Indeed, like outcome-based education, the whole enterprise surrounding this realm of art has a distinctly utilitarian edge to it. As novelist Jonathan Franzen remarked in writing about the state of fiction in this month's Harper's, "It does seem strange that with all the Marxists on college campuses, more is not made of the resemblance that multiculturalism and the new politics of identity bear to corporate specialty-marketing--to the national sales apparatus that can target your tastes by your zip code and supply you with products appropriate to your demographics." From this vantage point, there's a certain late-capitalist logic to the contemporary arts scene, with benevolent bureaucracy overshadowing the product itself as a plethora of niche nonprofits spoonfeed expertly programmed and endlessly explicated artistic endeavors to various "communities." Those Marxists might also reflect on the political economy of arts funding itself: There are decided advantages for the bourgeoisie in "giving voice to" and "empowering" the more marginalized groups with arts grants that promote separatism (and solipsism) in the name of "celebrating difference."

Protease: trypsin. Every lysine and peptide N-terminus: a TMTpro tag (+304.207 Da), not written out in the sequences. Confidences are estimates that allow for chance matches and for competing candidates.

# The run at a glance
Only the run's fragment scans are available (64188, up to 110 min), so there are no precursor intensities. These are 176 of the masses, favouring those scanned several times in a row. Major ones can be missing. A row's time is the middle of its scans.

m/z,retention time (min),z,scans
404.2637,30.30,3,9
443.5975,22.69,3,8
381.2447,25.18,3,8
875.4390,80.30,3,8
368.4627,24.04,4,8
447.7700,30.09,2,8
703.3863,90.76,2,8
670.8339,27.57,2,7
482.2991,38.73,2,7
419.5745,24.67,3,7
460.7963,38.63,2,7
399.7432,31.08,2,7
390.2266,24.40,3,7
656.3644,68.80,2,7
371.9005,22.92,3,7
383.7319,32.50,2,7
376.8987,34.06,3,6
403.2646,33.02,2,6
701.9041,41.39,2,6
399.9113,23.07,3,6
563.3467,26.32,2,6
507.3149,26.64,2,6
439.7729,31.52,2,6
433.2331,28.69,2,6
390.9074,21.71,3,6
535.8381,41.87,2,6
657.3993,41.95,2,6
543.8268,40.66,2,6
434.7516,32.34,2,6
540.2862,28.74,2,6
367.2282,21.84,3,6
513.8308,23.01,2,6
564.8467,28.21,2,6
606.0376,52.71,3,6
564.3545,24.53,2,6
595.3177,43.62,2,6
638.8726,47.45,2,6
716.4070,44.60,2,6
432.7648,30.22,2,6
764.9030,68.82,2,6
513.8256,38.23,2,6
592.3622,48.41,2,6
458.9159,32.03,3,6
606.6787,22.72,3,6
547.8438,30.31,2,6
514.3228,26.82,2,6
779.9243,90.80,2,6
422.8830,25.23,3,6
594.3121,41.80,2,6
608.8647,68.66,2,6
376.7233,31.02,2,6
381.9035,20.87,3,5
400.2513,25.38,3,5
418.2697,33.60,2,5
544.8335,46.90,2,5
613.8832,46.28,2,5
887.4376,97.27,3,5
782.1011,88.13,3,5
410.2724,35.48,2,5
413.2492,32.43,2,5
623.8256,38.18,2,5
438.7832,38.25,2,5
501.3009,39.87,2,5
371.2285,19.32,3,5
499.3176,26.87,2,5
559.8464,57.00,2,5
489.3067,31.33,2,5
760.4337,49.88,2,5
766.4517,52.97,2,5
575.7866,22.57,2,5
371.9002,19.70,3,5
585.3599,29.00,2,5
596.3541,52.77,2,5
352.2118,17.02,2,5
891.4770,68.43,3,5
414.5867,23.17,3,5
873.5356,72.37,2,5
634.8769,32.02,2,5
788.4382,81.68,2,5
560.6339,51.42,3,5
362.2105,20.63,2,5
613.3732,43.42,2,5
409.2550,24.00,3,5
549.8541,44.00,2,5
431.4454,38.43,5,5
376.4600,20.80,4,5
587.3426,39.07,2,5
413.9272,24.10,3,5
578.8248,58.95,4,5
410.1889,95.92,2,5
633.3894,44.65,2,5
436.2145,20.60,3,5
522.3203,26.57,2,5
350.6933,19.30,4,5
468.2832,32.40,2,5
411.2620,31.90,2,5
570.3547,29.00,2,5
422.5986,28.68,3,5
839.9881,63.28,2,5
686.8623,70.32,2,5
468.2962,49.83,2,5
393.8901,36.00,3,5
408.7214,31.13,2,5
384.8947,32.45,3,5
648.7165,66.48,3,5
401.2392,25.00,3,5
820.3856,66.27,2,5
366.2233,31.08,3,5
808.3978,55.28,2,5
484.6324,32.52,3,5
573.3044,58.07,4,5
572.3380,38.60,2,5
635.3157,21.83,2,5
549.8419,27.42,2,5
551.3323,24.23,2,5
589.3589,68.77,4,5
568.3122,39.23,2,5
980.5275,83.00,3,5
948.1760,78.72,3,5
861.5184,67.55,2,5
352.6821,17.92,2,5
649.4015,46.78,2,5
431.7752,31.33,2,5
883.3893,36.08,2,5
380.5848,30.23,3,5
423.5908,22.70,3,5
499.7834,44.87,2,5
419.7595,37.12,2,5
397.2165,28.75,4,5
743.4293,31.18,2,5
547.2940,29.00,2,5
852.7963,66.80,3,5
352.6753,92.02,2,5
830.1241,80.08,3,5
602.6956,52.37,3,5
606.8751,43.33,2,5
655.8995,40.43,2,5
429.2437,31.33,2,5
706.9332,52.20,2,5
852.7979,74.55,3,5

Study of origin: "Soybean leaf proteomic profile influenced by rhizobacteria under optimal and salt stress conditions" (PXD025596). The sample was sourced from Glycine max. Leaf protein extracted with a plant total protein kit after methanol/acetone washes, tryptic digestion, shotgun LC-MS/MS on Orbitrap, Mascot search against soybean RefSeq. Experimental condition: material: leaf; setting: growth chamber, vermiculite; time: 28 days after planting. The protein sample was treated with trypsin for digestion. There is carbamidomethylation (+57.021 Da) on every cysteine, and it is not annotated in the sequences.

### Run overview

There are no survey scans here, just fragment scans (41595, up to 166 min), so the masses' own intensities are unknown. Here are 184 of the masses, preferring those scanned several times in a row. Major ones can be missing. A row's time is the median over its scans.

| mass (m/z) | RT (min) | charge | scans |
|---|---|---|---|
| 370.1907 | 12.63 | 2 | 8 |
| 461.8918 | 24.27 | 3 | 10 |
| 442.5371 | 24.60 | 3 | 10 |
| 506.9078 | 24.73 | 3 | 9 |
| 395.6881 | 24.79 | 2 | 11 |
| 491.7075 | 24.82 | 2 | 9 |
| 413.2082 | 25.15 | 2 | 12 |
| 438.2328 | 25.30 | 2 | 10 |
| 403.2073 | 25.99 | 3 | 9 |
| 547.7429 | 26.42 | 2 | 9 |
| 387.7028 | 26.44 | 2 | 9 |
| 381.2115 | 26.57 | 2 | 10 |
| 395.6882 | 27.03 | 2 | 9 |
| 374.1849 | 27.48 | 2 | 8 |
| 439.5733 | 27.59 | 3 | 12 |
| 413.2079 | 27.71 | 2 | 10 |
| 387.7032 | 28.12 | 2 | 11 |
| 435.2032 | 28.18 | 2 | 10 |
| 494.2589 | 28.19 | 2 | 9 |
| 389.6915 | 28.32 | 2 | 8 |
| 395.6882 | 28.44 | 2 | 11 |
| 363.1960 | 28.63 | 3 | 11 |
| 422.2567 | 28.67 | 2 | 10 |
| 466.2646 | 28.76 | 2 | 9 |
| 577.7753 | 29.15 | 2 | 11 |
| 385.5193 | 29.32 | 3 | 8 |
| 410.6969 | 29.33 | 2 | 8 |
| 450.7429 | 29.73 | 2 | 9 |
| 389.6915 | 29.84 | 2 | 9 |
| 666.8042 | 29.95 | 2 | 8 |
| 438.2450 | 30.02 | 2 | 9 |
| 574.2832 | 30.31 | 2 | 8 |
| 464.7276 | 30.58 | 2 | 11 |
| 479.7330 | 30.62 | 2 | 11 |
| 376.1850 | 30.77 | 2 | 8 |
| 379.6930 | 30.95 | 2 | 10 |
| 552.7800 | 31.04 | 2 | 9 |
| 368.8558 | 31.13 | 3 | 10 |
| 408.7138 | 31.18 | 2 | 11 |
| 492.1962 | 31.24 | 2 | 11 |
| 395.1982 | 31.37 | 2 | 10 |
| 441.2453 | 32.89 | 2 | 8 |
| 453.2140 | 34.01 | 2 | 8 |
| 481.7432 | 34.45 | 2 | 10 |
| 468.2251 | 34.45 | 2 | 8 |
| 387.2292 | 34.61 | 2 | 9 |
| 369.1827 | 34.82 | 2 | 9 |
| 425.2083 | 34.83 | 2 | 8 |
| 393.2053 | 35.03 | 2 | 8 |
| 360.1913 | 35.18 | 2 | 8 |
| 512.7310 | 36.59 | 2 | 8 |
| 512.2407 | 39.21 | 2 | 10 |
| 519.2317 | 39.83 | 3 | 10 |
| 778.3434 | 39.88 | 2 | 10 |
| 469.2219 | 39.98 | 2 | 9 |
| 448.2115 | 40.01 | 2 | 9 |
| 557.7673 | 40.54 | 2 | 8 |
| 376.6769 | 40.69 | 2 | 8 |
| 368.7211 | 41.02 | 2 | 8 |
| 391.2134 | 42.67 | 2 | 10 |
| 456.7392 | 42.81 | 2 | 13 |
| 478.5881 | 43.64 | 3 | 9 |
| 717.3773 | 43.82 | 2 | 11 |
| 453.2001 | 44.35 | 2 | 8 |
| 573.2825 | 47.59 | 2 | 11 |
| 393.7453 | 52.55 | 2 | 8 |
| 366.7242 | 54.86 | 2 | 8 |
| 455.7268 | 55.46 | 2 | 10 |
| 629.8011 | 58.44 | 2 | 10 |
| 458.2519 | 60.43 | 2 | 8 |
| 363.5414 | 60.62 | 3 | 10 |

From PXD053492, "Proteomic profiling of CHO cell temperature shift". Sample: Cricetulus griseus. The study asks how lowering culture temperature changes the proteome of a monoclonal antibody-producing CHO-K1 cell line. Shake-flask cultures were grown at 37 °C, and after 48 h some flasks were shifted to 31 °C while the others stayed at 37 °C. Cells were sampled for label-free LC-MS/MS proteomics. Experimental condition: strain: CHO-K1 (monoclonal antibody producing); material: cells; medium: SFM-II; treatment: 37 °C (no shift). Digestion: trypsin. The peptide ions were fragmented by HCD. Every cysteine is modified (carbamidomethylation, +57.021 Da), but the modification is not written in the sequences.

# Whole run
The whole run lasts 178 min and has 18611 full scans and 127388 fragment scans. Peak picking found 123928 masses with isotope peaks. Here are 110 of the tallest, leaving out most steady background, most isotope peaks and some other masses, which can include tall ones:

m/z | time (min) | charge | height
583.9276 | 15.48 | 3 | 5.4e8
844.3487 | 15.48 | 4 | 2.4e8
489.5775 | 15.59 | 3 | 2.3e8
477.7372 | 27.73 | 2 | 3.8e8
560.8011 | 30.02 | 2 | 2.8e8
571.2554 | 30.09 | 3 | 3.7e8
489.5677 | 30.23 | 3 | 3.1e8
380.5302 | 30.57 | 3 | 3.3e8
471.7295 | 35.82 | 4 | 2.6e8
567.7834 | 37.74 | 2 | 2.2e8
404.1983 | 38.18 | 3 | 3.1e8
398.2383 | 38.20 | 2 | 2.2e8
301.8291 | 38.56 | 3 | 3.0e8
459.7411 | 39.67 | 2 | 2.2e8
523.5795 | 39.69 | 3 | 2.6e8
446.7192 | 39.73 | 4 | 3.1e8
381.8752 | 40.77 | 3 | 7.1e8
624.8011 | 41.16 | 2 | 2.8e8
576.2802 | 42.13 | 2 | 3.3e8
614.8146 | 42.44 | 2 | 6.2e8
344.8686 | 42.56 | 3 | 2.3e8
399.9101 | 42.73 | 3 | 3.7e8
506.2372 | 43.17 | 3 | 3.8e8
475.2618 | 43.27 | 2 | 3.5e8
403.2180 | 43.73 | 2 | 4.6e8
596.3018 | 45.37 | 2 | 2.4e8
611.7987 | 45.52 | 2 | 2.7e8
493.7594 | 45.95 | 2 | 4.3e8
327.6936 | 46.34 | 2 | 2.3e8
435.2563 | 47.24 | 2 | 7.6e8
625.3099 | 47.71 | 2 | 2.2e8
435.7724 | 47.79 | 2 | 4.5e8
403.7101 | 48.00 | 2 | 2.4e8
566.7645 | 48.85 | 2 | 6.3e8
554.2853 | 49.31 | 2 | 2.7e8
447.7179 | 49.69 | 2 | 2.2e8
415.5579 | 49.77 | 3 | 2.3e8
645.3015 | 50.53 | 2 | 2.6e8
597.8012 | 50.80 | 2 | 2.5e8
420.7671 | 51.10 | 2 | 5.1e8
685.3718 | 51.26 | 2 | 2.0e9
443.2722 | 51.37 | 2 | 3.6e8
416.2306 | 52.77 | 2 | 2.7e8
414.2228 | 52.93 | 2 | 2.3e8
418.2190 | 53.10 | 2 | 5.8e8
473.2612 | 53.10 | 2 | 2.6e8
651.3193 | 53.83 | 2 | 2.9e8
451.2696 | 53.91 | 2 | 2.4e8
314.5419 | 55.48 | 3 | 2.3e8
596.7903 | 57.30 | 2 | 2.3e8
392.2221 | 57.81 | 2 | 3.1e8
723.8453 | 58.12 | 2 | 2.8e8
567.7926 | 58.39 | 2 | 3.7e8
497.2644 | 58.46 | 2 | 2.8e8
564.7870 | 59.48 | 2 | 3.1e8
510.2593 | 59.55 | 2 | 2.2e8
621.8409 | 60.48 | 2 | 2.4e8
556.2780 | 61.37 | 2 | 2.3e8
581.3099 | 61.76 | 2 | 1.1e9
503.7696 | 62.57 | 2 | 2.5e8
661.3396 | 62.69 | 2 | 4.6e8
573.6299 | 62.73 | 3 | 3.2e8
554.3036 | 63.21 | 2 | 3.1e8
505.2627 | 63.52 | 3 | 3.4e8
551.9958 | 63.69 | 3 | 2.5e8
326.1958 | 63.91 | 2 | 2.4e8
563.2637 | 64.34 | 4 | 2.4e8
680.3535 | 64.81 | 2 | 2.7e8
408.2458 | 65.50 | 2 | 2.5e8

Then again, one could view the arts' obsession with moral uplift as a result of the siege mentality that's taken hold amid chronic NEA battles: If the arts are under attack from the outside world, perhaps they can be "saved" by brandishing some kind of social or educational imperative like a white flag.
Partly this is a sad and ill-fated attempt to make up for a longtime lack of arts education. In fact, the local art scene has come to resemble a giant school: one that serves a largely snow-white realm, and is known for its veneer of therapeutic niceness as well as its ample funding. (In terms of arts grants, the dollars-to-artists ratio here is greater than that of either New York or California.) Arts funders take roll call at the front of one of the classrooms, while a multicultural passel of artists sit at their desks writing out grant proposals. They're the eager students, shooting their hands in the air--"creating awareness," as it were--seeking and accepting acknowledgement from the Dominant Culture, from the Other. Some of these artists receive recognition and rewards for work that would be given an unceremonious "F" in a more competitive atmosphere; here, it seems, most anyone can get an "A" for effort. But no matter. As always, the artists of real interest are those who've left the classroom altogether--those who, to paraphrase critic Dave Hickey, are probably outside smoking behind the bleachers.